Added costs for LNG projects in Mozambique, as security worsens

 

Despite multiple attempts by the Mozambique government to defeat the Islamist insurgency in Cabo Delgado province, security conditions have continued to worsen, with ISIS now claiming to have inflicted casualties among the military and seized armoured vehicles. President Filipe Nyusi, who last week visited the province has named new ministers for Defence and the Interior. In the meantime, liquid natural gas (LNG) projects that are predicted to boost the country’s economy in the next few years, are already facing higher costs.

 

The Rovuma LNG consortium (Area 4) is making the signing of the Final Investment Decision (FID) for the main natural gas exploration project in Cabo Delgado (Mamba) dependent on the resolution of pending matters, according to industry sources.

 

The estimation of total investment between operators (ExxonMobil and Eni) and the consortium continues, with the goal of reducing costs as much as possible: The initial estimate has been increasing, mainly due to the “context costs” related to the worsening of security conditions in the province.

The process is being evaluated by the companies that make up the Mozambique Rovuma Venture (MRV) consortium (ExxonMobil, Eni and China National Petroleum Corporation (CNPC), operators) which controls 70% of the exploration and production concession. The remaining 30% is held in equal parts by Galp Energia, Kogas and ENH.

 

In 2017, the consortium closed the FID on the construction of a floating extraction platform, commissioned to KD Consortium, in the Coral Sul zone of Area 4, the first to go into production in the Rovuma basin, starting in 2022. However, the main source of gas has yet to be closed.

 

The difference between Coral Sul and Mamba is in the quantities: While the platform in Coral Sul will supply 3.4 million tons per annum (mtpa) of LNG from 2022, the Mamba zone should produce about 15.2 mtpa predictably from 2025. That’s nearly 4.5 times the estimate for Coral Sul and well above the 12.9 mpta estimated for Area 1, now operated by Total.

 

Compliance with deadlines depends on the FID, after which major work on the ground will begin. In October 2019, the consortium awarded the Engineering, Procurement and Construction (EPC) contract to the JFT joint venture (JGC, Fluor and Technip FMC) in the amount of US$500 million.

 

Still to be met is the condition related to the conclusion of negotiations with the government with a view to securing the construction and operation of Areas 1 and 4, especially the Afungi Peninsula complex where the infrastructure for receiving, transforming and exporting gas from the two areas will be located. Guarantees such as the reinforcement of military units, improvement of their training/preparation and the role of private security companies will constitute central issues that will have to be closed before the FID is formalised, according to industry sources.

 

This factor is also central from an economic point of view, taking into account that the greater risk implies greater investment in protection and prevention, as well as a general increase in insurance premiums, namely for human resources, partly made up of expatriates, in the project.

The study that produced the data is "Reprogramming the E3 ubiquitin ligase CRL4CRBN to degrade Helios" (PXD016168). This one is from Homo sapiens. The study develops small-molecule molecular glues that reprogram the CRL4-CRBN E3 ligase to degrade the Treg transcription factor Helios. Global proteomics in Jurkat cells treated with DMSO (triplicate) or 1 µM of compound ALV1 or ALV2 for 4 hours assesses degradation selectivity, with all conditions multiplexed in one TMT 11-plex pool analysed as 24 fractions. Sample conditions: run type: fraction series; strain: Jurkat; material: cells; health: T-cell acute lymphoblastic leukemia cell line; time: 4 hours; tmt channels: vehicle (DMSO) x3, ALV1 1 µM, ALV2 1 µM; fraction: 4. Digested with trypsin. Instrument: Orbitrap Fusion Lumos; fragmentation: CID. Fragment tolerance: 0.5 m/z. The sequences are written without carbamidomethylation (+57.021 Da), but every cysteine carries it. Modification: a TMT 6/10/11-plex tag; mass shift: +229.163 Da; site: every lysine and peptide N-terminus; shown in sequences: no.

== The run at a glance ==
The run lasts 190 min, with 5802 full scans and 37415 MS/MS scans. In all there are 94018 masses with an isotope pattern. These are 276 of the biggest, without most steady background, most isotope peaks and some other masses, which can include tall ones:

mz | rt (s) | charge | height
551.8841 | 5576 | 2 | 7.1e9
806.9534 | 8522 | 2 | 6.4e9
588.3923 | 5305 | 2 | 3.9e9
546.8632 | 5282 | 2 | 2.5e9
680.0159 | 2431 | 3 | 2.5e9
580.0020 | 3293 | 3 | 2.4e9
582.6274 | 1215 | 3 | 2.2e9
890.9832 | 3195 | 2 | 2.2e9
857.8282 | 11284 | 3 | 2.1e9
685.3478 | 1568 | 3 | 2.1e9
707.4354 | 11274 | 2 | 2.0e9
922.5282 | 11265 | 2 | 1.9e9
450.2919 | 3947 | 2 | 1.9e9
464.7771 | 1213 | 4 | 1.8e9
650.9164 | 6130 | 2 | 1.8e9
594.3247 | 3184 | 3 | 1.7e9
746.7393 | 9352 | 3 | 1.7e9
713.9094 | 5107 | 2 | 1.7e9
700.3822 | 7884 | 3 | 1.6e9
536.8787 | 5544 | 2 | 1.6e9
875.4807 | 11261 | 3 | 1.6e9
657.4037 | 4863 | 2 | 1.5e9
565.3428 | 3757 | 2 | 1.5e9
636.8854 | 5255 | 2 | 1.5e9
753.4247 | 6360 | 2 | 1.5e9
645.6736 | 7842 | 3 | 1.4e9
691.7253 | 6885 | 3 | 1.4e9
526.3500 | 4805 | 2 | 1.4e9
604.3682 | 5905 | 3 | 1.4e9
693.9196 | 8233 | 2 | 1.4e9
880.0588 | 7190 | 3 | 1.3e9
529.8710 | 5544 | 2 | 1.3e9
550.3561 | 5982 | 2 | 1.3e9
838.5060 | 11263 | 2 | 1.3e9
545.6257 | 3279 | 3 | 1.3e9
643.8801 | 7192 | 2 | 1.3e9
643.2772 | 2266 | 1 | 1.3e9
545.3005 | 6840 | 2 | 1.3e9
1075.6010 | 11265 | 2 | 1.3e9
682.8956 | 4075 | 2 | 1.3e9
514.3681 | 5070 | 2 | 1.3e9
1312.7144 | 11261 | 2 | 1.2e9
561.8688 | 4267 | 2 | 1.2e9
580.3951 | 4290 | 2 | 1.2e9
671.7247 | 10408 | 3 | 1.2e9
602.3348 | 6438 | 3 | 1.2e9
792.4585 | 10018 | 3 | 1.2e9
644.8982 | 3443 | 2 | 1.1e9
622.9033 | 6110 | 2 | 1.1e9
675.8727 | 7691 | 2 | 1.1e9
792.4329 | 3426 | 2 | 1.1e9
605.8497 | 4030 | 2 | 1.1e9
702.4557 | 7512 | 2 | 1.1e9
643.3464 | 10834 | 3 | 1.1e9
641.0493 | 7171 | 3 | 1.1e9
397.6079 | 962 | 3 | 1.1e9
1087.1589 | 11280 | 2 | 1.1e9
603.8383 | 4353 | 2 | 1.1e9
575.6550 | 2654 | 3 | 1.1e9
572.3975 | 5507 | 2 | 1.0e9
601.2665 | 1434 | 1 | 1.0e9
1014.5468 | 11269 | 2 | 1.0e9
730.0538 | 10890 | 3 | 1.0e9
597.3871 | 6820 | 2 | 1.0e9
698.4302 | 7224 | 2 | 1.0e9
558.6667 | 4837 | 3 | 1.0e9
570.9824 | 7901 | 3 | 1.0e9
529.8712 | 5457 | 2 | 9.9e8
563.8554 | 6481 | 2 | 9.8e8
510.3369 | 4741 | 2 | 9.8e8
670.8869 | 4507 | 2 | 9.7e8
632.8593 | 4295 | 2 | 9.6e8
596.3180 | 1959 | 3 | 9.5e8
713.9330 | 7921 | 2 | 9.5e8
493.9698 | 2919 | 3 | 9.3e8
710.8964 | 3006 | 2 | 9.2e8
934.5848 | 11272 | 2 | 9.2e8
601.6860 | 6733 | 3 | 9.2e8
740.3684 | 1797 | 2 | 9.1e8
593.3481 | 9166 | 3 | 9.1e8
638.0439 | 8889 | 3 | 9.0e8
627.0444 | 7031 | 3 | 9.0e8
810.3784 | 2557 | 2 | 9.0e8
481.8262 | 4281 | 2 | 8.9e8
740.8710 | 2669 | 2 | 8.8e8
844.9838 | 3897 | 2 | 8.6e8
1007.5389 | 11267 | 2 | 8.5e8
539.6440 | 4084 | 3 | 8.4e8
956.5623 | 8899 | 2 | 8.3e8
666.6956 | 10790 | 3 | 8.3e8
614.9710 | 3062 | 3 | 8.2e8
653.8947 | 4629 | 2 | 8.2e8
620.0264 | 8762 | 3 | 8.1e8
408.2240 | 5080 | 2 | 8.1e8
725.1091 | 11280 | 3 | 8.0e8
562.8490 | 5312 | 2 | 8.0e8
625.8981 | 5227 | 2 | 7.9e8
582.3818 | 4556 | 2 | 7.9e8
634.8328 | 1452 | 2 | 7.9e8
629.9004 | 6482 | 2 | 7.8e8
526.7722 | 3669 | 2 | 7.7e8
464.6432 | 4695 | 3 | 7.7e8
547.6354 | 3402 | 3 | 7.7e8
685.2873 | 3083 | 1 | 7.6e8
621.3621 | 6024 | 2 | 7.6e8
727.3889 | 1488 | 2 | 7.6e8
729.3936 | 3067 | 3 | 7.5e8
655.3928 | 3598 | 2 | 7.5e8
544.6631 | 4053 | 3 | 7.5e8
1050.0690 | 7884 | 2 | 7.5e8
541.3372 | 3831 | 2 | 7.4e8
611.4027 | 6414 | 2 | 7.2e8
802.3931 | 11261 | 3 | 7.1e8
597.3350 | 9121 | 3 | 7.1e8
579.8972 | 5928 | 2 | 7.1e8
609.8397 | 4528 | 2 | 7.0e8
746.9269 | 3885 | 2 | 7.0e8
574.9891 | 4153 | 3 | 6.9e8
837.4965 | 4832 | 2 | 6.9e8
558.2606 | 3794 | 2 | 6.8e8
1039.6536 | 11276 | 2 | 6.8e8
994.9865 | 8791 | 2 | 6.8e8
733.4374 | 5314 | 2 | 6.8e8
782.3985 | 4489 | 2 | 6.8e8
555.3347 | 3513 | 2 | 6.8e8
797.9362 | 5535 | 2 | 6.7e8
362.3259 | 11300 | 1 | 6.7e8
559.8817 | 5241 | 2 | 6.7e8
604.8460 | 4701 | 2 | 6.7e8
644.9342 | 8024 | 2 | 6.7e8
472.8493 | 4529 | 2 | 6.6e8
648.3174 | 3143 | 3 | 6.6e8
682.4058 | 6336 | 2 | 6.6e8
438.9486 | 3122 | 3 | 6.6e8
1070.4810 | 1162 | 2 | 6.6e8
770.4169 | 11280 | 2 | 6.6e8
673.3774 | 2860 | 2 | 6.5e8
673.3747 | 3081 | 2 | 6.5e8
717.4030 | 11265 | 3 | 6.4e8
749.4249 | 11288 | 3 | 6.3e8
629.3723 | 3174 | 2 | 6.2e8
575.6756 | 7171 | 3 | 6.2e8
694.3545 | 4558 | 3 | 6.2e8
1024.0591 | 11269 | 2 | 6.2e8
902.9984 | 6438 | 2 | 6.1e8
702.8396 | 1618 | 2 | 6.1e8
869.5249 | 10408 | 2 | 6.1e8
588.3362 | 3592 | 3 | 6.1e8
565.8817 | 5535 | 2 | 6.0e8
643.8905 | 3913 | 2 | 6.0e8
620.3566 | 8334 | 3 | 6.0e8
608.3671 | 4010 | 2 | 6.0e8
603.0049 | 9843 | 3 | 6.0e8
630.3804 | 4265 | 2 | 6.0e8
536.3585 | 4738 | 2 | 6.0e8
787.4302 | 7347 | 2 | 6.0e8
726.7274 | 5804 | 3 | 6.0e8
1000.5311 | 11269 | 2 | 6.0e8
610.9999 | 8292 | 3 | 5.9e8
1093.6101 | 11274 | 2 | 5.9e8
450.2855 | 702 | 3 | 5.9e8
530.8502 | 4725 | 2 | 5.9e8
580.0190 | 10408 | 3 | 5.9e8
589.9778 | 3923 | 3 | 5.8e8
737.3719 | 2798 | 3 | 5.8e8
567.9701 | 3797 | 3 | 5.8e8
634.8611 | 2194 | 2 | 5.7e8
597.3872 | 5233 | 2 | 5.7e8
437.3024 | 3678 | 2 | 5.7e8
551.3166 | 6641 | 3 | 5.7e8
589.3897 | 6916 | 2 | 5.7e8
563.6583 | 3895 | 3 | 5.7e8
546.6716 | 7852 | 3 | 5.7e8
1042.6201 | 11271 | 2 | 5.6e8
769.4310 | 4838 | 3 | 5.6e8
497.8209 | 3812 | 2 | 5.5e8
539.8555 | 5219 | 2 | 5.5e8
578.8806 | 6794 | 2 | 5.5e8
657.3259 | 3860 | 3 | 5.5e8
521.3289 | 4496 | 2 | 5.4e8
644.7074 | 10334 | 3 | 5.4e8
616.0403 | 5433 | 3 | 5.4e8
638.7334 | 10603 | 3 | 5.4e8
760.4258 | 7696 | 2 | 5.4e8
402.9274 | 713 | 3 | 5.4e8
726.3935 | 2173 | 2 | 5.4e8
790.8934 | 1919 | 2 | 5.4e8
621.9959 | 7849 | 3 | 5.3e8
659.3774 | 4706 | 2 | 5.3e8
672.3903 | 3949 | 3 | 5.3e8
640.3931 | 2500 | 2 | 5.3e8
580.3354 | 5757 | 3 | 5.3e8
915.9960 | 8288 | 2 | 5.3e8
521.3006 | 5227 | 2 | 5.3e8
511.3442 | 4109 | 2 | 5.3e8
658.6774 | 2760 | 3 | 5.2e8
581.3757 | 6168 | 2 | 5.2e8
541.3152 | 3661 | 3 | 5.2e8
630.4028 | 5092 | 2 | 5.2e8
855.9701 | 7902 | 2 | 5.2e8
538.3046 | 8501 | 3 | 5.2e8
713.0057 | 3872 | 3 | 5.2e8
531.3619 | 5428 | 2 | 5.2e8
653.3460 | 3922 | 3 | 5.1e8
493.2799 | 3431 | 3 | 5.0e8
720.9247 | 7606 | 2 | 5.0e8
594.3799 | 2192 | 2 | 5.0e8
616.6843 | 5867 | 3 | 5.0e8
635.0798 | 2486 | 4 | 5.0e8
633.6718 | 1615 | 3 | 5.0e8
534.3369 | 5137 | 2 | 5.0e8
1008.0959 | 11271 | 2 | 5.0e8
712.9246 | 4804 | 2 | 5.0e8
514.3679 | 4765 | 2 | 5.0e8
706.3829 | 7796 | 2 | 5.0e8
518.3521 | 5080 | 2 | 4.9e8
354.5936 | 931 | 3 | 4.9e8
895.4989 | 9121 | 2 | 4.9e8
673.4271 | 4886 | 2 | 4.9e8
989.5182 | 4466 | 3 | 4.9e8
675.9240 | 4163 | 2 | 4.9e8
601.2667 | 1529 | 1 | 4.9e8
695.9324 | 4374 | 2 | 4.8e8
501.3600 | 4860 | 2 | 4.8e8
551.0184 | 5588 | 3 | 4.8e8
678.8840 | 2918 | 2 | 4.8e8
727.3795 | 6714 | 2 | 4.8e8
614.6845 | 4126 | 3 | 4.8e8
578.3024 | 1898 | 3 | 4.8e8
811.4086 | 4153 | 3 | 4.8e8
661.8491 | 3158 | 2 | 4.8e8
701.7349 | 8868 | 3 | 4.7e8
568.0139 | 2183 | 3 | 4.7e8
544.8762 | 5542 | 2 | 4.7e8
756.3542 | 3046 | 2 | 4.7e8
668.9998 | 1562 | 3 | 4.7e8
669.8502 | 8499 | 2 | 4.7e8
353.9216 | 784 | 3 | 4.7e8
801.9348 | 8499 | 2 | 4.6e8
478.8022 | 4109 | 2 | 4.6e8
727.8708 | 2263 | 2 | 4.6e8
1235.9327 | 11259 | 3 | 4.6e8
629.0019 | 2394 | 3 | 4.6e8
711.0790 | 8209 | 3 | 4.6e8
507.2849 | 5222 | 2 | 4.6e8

In naming his new government, President Nyusi named new ministers of Defence, Jaime Neto, and Interior, Amade Miquidade. The replacement of the previous incumbents was, according to party sources, dictated by the failure in addressing the Cabo Delgado insurgency, which has been growing since October 2017.

 

Of the 16 districts in the province of Cabo Delgado, around half are on alert as a result of attacks by armed groups. Command problems in the Mozambican Defence Armed Forces (FADM) and riot police (UIR) units on the ground and the lack of intelligence means to anticipate group movements make state intervention ineffective, in addition to the lack of air support and equipment and inexperience and demotivation of the soldiers posted, with high level of defections. The insurgents have been extending their range of action, from the coast to the interior, to the south of the Rovuma River.

 

In late January, insurgents launched a series of attacks in Bilibiza, targeting homes and public facilities, including the teacher training college and the Agrarian Institute (IABil), managed by the Aga Khan Foundation, the only technical secondary school in Cabo Delgado. Facilities at AIBil were set alight, but the extent of the damage remains unknown, although it’s believed that no staff or students were hurt in the attack.

 

The moderate Islamic influence of the Aga Khan Foundation has been considered central to containing Islamist radicalism in the region. A health centre owned by the foundation was also hit in the attacks.

 

ISIS, via its local arm IS-CAP (Islamic State Central Africa Province), has also claimed responsibility for an attack against an FADM barracks in Mbau on 23 January, killing 22 and injuring several others. According to security sources, the personnel present were inexperienced recruits from the Boane Sergeants Training School in Maputo province, and were deployed to the region as part of the basic recruit course.

 

The frequency of such attacks is growing, with around 16 in January alone. Other villages in the province have come under attack from the insurgents in the last weeks, with villagers killed and dozens of houses looted and destroyed.

 

Speaking at the end of the UK-Africa summit in London, President Nyusi called on the international community for support, saying the solution to this “multinational problem” will not depend solely on Mozambique.

 

Photo of tank from the Mozambique Army destroyed by ISIS rebels| © ISIS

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